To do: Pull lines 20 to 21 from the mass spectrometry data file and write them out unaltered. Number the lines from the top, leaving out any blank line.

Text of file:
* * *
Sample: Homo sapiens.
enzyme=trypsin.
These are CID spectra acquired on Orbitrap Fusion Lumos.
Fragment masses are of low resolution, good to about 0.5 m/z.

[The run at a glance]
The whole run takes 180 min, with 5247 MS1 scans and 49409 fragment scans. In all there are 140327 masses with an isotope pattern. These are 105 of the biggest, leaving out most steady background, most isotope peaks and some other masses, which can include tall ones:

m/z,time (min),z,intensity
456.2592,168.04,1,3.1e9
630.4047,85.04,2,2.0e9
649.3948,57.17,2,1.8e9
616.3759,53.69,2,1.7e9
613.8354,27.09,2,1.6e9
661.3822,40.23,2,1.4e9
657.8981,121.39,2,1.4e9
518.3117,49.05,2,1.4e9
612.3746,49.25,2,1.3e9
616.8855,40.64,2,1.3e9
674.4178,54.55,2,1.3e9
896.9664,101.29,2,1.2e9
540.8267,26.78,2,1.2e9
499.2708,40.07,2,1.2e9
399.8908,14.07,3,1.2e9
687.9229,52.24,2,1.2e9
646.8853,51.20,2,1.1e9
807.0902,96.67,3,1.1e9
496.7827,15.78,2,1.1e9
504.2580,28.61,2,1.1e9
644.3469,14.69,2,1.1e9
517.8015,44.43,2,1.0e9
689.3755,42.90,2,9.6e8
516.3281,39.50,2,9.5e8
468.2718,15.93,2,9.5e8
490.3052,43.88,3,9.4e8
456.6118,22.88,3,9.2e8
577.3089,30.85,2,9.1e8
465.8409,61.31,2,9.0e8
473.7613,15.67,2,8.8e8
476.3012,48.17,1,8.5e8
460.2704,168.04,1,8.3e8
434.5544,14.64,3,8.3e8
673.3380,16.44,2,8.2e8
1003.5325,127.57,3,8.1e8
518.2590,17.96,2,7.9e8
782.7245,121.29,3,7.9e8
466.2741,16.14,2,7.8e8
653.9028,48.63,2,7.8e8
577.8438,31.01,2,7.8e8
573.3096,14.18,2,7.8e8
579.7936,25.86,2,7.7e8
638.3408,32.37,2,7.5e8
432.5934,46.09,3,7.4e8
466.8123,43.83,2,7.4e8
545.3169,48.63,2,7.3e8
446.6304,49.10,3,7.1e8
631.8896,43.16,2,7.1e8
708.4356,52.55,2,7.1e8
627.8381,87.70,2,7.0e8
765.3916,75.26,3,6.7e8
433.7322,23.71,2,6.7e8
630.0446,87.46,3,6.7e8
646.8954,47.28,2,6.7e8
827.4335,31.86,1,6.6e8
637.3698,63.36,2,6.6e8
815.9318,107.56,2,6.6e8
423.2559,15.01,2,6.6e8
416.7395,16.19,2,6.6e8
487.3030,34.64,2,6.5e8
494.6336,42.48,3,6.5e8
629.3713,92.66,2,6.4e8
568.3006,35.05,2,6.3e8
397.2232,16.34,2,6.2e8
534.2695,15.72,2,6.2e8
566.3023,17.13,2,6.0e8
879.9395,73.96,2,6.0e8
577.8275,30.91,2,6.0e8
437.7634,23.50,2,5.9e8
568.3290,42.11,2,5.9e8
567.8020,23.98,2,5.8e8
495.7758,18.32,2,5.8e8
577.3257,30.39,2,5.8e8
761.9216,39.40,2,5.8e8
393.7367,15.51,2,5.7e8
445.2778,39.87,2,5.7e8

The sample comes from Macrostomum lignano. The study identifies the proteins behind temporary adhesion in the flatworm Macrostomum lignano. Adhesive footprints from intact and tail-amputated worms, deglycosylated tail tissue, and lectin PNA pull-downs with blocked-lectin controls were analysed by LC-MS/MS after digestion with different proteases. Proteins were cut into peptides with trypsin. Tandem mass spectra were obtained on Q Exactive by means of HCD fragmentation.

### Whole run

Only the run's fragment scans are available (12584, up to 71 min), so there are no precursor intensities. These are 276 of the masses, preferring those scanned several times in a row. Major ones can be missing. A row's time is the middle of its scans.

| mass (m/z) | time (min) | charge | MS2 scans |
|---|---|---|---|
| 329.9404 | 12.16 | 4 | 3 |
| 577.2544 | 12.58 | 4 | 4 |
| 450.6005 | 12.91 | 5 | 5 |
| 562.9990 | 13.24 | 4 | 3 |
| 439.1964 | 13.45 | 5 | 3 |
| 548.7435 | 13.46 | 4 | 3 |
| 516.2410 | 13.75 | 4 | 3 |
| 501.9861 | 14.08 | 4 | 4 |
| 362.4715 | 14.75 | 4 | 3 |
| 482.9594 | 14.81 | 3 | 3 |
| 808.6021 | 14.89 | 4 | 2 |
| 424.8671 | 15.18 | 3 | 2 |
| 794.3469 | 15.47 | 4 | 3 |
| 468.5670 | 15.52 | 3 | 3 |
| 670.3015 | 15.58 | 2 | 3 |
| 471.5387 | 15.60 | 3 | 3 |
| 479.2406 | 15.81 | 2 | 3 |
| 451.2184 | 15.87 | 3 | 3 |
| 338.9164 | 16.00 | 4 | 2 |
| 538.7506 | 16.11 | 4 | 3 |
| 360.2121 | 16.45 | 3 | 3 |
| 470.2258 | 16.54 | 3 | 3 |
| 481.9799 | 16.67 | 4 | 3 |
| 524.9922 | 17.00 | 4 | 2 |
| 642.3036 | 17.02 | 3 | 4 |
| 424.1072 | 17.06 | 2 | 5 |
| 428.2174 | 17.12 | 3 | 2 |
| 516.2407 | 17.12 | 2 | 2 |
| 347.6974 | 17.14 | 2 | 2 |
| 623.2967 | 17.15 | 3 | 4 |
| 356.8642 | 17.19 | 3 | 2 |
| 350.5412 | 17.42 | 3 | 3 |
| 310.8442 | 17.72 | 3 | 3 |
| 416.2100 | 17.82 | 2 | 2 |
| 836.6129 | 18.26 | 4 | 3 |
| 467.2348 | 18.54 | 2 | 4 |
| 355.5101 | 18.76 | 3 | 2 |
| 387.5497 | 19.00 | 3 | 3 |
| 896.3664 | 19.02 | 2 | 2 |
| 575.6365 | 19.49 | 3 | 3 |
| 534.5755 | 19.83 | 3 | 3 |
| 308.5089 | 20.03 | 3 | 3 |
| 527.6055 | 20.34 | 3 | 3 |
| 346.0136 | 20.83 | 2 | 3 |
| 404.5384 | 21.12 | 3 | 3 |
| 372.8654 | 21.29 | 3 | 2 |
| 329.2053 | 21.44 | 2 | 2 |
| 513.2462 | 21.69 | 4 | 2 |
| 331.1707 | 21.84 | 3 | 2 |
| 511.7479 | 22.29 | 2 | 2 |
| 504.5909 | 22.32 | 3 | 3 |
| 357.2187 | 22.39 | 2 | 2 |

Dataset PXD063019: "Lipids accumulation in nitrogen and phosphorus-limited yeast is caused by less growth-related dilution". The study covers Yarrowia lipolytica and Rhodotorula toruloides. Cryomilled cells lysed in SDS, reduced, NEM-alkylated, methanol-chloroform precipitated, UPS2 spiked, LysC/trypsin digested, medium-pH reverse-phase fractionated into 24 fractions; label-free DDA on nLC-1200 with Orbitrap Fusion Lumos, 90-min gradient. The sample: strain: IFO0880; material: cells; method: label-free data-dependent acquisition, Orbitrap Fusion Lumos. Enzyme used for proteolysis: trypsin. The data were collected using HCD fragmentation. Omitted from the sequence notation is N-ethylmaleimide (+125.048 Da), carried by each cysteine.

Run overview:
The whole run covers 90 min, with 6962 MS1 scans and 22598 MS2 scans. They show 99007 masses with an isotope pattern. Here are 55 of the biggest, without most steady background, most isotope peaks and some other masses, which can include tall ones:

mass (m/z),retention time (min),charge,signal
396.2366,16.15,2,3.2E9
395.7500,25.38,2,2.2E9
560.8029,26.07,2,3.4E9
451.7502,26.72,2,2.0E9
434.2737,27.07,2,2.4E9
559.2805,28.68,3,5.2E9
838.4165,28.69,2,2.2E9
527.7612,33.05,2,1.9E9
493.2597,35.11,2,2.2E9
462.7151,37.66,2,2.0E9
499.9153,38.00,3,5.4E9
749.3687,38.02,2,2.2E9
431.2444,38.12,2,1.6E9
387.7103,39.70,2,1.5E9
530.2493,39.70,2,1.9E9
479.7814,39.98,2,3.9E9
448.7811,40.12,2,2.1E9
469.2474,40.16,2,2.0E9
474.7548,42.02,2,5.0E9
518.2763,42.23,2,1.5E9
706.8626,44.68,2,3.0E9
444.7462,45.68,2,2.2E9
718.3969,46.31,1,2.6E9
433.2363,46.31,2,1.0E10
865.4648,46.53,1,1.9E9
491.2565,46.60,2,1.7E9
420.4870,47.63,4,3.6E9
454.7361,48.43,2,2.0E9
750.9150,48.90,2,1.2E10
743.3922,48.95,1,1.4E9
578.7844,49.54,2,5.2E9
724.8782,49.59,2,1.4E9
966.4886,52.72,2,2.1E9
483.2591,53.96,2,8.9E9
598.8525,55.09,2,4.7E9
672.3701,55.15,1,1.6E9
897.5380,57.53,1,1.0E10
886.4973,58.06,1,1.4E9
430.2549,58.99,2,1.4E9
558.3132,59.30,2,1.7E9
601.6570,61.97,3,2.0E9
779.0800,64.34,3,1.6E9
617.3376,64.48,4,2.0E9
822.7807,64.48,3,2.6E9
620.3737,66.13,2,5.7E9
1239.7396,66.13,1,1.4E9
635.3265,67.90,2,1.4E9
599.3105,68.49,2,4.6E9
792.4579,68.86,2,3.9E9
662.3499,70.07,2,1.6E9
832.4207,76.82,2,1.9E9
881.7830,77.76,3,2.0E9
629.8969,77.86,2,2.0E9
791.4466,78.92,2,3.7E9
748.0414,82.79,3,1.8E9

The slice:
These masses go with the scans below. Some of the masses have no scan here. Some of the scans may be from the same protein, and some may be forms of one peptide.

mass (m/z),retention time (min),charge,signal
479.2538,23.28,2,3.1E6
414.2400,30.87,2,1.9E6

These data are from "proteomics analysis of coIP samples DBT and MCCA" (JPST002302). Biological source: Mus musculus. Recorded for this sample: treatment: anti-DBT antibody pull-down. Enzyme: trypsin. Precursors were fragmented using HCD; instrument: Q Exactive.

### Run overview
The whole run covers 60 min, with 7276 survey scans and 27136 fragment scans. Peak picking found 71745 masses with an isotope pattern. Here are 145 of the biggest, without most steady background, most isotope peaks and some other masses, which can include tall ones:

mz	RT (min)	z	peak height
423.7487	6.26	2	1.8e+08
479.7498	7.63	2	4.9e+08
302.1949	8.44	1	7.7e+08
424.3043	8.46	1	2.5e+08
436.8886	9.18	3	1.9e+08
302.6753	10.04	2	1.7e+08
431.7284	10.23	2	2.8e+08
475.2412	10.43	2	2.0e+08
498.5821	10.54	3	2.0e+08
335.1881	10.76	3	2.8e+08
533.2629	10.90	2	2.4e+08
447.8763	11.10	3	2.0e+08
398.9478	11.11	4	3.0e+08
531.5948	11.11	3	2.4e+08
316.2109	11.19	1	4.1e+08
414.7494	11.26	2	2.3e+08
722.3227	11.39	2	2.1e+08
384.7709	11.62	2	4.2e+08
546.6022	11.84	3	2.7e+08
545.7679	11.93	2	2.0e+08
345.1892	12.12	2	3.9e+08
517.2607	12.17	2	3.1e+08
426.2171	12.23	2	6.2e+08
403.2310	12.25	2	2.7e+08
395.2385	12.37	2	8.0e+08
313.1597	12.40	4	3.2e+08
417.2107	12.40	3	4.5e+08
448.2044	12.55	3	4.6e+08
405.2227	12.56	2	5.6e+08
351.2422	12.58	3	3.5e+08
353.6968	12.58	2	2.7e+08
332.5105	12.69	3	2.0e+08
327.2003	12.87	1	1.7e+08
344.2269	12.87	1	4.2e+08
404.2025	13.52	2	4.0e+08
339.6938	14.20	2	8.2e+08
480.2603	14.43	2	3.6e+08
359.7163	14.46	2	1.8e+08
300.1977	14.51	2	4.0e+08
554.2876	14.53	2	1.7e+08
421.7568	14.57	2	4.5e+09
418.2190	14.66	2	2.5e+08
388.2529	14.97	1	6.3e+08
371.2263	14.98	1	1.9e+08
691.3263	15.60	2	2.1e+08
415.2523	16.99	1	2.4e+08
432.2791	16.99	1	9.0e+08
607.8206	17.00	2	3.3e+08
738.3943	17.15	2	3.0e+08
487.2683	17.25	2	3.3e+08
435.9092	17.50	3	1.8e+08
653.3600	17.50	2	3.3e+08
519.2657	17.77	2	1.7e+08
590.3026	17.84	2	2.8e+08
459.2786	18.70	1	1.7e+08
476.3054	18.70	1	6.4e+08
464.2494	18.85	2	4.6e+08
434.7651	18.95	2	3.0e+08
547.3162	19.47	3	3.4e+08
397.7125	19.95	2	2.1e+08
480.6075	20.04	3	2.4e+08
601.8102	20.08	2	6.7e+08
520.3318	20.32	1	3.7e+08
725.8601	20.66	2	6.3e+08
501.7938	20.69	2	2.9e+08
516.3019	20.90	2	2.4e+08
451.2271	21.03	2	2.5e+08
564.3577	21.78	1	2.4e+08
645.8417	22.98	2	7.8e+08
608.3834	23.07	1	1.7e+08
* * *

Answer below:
540.8267,26.78,2,1.2e9
499.2708,40.07,2,1.2e9